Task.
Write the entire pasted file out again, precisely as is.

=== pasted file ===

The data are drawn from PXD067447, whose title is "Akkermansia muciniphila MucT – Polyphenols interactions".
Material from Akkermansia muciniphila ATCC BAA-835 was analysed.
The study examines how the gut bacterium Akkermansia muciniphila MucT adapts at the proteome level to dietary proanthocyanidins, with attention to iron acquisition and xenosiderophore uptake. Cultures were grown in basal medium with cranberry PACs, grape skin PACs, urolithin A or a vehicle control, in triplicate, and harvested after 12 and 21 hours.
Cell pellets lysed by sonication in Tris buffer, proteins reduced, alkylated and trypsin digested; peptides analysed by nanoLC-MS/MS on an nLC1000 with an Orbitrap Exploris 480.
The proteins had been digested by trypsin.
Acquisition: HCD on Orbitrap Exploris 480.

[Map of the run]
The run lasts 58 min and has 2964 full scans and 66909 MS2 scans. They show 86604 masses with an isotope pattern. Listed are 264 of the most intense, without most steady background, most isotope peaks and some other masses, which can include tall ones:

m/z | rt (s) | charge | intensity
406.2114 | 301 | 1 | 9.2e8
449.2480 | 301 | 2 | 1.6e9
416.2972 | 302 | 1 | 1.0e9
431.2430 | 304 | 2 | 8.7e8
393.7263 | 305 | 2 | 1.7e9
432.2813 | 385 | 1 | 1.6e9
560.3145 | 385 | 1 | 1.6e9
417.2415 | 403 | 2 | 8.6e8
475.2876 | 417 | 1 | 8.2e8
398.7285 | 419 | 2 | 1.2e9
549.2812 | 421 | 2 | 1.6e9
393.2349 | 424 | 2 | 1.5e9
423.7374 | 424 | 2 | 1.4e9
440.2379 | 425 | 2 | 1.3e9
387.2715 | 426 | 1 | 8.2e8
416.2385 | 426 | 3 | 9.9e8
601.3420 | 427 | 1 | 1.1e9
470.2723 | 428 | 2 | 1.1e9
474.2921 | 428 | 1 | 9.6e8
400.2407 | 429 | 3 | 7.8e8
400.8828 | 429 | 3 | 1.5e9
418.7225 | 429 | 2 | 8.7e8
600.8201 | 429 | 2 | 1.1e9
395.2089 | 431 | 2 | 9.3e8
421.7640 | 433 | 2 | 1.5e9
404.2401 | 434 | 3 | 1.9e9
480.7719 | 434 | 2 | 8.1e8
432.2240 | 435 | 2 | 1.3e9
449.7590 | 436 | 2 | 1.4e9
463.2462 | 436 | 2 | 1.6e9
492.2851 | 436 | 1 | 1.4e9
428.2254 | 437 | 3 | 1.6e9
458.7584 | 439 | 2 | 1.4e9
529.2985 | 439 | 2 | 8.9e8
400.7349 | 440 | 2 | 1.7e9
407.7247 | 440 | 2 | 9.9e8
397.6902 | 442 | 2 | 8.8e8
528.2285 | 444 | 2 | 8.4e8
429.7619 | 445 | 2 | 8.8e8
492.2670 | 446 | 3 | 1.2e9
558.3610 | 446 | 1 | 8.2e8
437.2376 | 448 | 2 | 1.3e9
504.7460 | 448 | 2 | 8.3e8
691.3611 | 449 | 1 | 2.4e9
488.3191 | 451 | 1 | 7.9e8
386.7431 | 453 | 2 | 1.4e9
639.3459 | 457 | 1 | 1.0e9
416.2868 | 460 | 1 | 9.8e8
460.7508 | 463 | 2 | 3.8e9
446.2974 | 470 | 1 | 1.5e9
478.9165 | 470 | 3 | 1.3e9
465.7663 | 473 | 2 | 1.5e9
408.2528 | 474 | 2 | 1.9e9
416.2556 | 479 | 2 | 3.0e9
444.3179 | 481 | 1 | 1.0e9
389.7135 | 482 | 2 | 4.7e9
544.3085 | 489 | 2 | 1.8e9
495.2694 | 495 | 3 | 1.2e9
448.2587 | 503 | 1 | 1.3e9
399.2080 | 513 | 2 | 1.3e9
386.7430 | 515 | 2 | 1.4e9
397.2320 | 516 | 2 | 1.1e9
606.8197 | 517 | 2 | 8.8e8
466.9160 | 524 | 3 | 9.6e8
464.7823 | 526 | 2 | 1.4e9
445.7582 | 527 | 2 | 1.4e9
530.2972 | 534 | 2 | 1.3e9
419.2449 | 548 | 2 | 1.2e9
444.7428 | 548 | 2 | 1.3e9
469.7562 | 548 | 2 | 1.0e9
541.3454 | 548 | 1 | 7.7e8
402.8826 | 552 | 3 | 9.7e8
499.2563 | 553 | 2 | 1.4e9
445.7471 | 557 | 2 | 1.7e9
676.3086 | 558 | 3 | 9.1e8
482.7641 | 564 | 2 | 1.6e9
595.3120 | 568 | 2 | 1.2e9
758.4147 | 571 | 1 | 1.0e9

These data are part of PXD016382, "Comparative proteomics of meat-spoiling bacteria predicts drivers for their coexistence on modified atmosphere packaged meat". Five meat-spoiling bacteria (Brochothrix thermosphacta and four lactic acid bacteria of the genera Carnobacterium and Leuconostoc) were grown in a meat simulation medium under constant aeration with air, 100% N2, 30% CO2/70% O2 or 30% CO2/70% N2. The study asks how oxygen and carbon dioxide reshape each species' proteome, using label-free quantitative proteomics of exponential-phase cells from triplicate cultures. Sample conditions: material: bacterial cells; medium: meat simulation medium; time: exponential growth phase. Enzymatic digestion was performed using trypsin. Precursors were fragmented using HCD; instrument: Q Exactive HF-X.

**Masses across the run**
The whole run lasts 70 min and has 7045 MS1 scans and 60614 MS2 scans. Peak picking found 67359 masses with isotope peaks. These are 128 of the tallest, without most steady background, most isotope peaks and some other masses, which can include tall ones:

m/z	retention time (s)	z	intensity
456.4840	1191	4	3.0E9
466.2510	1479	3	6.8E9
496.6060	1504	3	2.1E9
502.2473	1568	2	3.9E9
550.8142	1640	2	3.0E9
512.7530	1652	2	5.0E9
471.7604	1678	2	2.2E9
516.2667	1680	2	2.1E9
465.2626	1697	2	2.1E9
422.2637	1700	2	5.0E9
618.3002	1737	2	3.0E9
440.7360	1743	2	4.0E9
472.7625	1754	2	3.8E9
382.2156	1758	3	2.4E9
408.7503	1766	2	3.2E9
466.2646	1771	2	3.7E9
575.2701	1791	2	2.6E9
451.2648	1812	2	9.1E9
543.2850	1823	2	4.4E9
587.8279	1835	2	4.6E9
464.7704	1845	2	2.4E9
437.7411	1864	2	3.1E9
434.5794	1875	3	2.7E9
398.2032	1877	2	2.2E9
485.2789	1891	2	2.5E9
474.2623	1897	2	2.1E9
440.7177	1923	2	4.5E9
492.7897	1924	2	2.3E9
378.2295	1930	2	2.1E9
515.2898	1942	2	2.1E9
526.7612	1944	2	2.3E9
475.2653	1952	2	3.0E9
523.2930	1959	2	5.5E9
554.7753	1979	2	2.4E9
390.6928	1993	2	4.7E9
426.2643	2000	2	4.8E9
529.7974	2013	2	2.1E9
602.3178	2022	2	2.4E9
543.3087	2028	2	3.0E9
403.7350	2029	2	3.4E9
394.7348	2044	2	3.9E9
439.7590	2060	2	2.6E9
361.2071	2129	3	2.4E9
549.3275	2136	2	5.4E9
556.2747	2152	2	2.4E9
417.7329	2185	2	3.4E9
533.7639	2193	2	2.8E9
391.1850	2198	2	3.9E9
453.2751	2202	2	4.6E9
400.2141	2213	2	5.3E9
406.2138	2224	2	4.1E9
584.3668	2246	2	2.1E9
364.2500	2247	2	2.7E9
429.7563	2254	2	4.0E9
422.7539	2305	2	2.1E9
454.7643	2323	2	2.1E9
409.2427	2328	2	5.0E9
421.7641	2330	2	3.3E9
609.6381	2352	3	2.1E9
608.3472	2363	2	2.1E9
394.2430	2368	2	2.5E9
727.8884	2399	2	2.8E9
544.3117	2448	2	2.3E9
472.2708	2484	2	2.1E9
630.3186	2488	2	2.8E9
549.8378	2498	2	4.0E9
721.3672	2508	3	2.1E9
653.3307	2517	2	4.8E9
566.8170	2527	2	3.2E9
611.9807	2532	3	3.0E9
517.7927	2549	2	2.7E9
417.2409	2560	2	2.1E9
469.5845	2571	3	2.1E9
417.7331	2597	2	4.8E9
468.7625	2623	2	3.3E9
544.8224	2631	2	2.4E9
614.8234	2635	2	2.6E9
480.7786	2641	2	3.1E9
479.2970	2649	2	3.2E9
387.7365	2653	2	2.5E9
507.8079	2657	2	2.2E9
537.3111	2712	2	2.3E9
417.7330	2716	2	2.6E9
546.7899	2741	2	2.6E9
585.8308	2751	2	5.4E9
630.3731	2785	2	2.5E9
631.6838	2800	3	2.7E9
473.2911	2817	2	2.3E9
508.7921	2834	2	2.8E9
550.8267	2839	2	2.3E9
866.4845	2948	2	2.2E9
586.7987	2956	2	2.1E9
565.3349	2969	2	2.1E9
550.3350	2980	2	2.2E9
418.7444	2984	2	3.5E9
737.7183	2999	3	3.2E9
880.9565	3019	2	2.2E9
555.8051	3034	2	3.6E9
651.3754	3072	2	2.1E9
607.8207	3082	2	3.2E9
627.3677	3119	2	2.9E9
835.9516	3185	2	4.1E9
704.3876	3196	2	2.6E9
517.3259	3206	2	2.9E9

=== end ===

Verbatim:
The data are drawn from PXD067447, whose title is "Akkermansia muciniphila MucT – Polyphenols interactions".
Material from Akkermansia muciniphila ATCC BAA-835 was analysed.
The study examines how the gut bacterium Akkermansia muciniphila MucT adapts at the proteome level to dietary proanthocyanidins, with attention to iron acquisition and xenosiderophore uptake. Cultures were grown in basal medium with cranberry PACs, grape skin PACs, urolithin A or a vehicle control, in triplicate, and harvested after 12 and 21 hours.
Cell pellets lysed by sonication in Tris buffer, proteins reduced, alkylated and trypsin digested; peptides analysed by nanoLC-MS/MS on an nLC1000 with an Orbitrap Exploris 480.
The proteins had been digested by trypsin.
Acquisition: HCD on Orbitrap Exploris 480.

[Map of the run]
The run lasts 58 min and has 2964 full scans and 66909 MS2 scans. They show 86604 masses with an isotope pattern. Listed are 264 of the most intense, without most steady background, most isotope peaks and some other masses, which can include tall ones:

m/z | rt (s) | charge | intensity
406.2114 | 301 | 1 | 9.2e8
449.2480 | 301 | 2 | 1.6e9
416.2972 | 302 | 1 | 1.0e9
431.2430 | 304 | 2 | 8.7e8
393.7263 | 305 | 2 | 1.7e9
432.2813 | 385 | 1 | 1.6e9
560.3145 | 385 | 1 | 1.6e9
417.2415 | 403 | 2 | 8.6e8
475.2876 | 417 | 1 | 8.2e8
398.7285 | 419 | 2 | 1.2e9
549.2812 | 421 | 2 | 1.6e9
393.2349 | 424 | 2 | 1.5e9
423.7374 | 424 | 2 | 1.4e9
440.2379 | 425 | 2 | 1.3e9
387.2715 | 426 | 1 | 8.2e8
416.2385 | 426 | 3 | 9.9e8
601.3420 | 427 | 1 | 1.1e9
470.2723 | 428 | 2 | 1.1e9
474.2921 | 428 | 1 | 9.6e8
400.2407 | 429 | 3 | 7.8e8
400.8828 | 429 | 3 | 1.5e9
418.7225 | 429 | 2 | 8.7e8
600.8201 | 429 | 2 | 1.1e9
395.2089 | 431 | 2 | 9.3e8
421.7640 | 433 | 2 | 1.5e9
404.2401 | 434 | 3 | 1.9e9
480.7719 | 434 | 2 | 8.1e8
432.2240 | 435 | 2 | 1.3e9
449.7590 | 436 | 2 | 1.4e9
463.2462 | 436 | 2 | 1.6e9
492.2851 | 436 | 1 | 1.4e9
428.2254 | 437 | 3 | 1.6e9
458.7584 | 439 | 2 | 1.4e9
529.2985 | 439 | 2 | 8.9e8
400.7349 | 440 | 2 | 1.7e9
407.7247 | 440 | 2 | 9.9e8
397.6902 | 442 | 2 | 8.8e8
528.2285 | 444 | 2 | 8.4e8
429.7619 | 445 | 2 | 8.8e8
492.2670 | 446 | 3 | 1.2e9
558.3610 | 446 | 1 | 8.2e8
437.2376 | 448 | 2 | 1.3e9
504.7460 | 448 | 2 | 8.3e8
691.3611 | 449 | 1 | 2.4e9
488.3191 | 451 | 1 | 7.9e8
386.7431 | 453 | 2 | 1.4e9
639.3459 | 457 | 1 | 1.0e9
416.2868 | 460 | 1 | 9.8e8
460.7508 | 463 | 2 | 3.8e9
446.2974 | 470 | 1 | 1.5e9
478.9165 | 470 | 3 | 1.3e9
465.7663 | 473 | 2 | 1.5e9
408.2528 | 474 | 2 | 1.9e9
416.2556 | 479 | 2 | 3.0e9
444.3179 | 481 | 1 | 1.0e9
389.7135 | 482 | 2 | 4.7e9
544.3085 | 489 | 2 | 1.8e9
495.2694 | 495 | 3 | 1.2e9
448.2587 | 503 | 1 | 1.3e9
399.2080 | 513 | 2 | 1.3e9
386.7430 | 515 | 2 | 1.4e9
397.2320 | 516 | 2 | 1.1e9
606.8197 | 517 | 2 | 8.8e8
466.9160 | 524 | 3 | 9.6e8
464.7823 | 526 | 2 | 1.4e9
445.7582 | 527 | 2 | 1.4e9
530.2972 | 534 | 2 | 1.3e9
419.2449 | 548 | 2 | 1.2e9
444.7428 | 548 | 2 | 1.3e9
469.7562 | 548 | 2 | 1.0e9
541.3454 | 548 | 1 | 7.7e8
402.8826 | 552 | 3 | 9.7e8
499.2563 | 553 | 2 | 1.4e9
445.7471 | 557 | 2 | 1.7e9
676.3086 | 558 | 3 | 9.1e8
482.7641 | 564 | 2 | 1.6e9
595.3120 | 568 | 2 | 1.2e9
758.4147 | 571 | 1 | 1.0e9

These data are part of PXD016382, "Comparative proteomics of meat-spoiling bacteria predicts drivers for their coexistence on modified atmosphere packaged meat". Five meat-spoiling bacteria (Brochothrix thermosphacta and four lactic acid bacteria of the genera Carnobacterium and Leuconostoc) were grown in a meat simulation medium under constant aeration with air, 100% N2, 30% CO2/70% O2 or 30% CO2/70% N2. The study asks how oxygen and carbon dioxide reshape each species' proteome, using label-free quantitative proteomics of exponential-phase cells from triplicate cultures. Sample conditions: material: bacterial cells; medium: meat simulation medium; time: exponential growth phase. Enzymatic digestion was performed using trypsin. Precursors were fragmented using HCD; instrument: Q Exactive HF-X.

**Masses across the run**
The whole run lasts 70 min and has 7045 MS1 scans and 60614 MS2 scans. Peak picking found 67359 masses with isotope peaks. These are 128 of the tallest, without most steady background, most isotope peaks and some other masses, which can include tall ones:

m/z	retention time (s)	z	intensity
456.4840	1191	4	3.0E9
466.2510	1479	3	6.8E9
496.6060	1504	3	2.1E9
502.2473	1568	2	3.9E9
550.8142	1640	2	3.0E9
512.7530	1652	2	5.0E9
471.7604	1678	2	2.2E9
516.2667	1680	2	2.1E9
465.2626	1697	2	2.1E9
422.2637	1700	2	5.0E9
618.3002	1737	2	3.0E9
440.7360	1743	2	4.0E9
472.7625	1754	2	3.8E9
382.2156	1758	3	2.4E9
408.7503	1766	2	3.2E9
466.2646	1771	2	3.7E9
575.2701	1791	2	2.6E9
451.2648	1812	2	9.1E9
543.2850	1823	2	4.4E9
587.8279	1835	2	4.6E9
464.7704	1845	2	2.4E9
437.7411	1864	2	3.1E9
434.5794	1875	3	2.7E9
398.2032	1877	2	2.2E9
485.2789	1891	2	2.5E9
474.2623	1897	2	2.1E9
440.7177	1923	2	4.5E9
492.7897	1924	2	2.3E9
378.2295	1930	2	2.1E9
515.2898	1942	2	2.1E9
526.7612	1944	2	2.3E9
475.2653	1952	2	3.0E9
523.2930	1959	2	5.5E9
554.7753	1979	2	2.4E9
390.6928	1993	2	4.7E9
426.2643	2000	2	4.8E9
529.7974	2013	2	2.1E9
602.3178	2022	2	2.4E9
543.3087	2028	2	3.0E9
403.7350	2029	2	3.4E9
394.7348	2044	2	3.9E9
439.7590	2060	2	2.6E9
361.2071	2129	3	2.4E9
549.3275	2136	2	5.4E9
556.2747	2152	2	2.4E9
417.7329	2185	2	3.4E9
533.7639	2193	2	2.8E9
391.1850	2198	2	3.9E9
453.2751	2202	2	4.6E9
400.2141	2213	2	5.3E9
406.2138	2224	2	4.1E9
584.3668	2246	2	2.1E9
364.2500	2247	2	2.7E9
429.7563	2254	2	4.0E9
422.7539	2305	2	2.1E9
454.7643	2323	2	2.1E9
409.2427	2328	2	5.0E9
421.7641	2330	2	3.3E9
609.6381	2352	3	2.1E9
608.3472	2363	2	2.1E9
394.2430	2368	2	2.5E9
727.8884	2399	2	2.8E9
544.3117	2448	2	2.3E9
472.2708	2484	2	2.1E9
630.3186	2488	2	2.8E9
549.8378	2498	2	4.0E9
721.3672	2508	3	2.1E9
653.3307	2517	2	4.8E9
566.8170	2527	2	3.2E9
611.9807	2532	3	3.0E9
517.7927	2549	2	2.7E9
417.2409	2560	2	2.1E9
469.5845	2571	3	2.1E9
417.7331	2597	2	4.8E9
468.7625	2623	2	3.3E9
544.8224	2631	2	2.4E9
614.8234	2635	2	2.6E9
480.7786	2641	2	3.1E9
479.2970	2649	2	3.2E9
387.7365	2653	2	2.5E9
507.8079	2657	2	2.2E9
537.3111	2712	2	2.3E9
417.7330	2716	2	2.6E9
546.7899	2741	2	2.6E9
585.8308	2751	2	5.4E9
630.3731	2785	2	2.5E9
631.6838	2800	3	2.7E9
473.2911	2817	2	2.3E9
508.7921	2834	2	2.8E9
550.8267	2839	2	2.3E9
866.4845	2948	2	2.2E9
586.7987	2956	2	2.1E9
565.3349	2969	2	2.1E9
550.3350	2980	2	2.2E9
418.7444	2984	2	3.5E9
737.7183	2999	3	3.2E9
880.9565	3019	2	2.2E9
555.8051	3034	2	3.6E9
651.3754	3072	2	2.1E9
607.8207	3082	2	3.2E9
627.3677	3119	2	2.9E9
835.9516	3185	2	4.1E9
704.3876	3196	2	2.6E9
517.3259	3206	2	2.9E9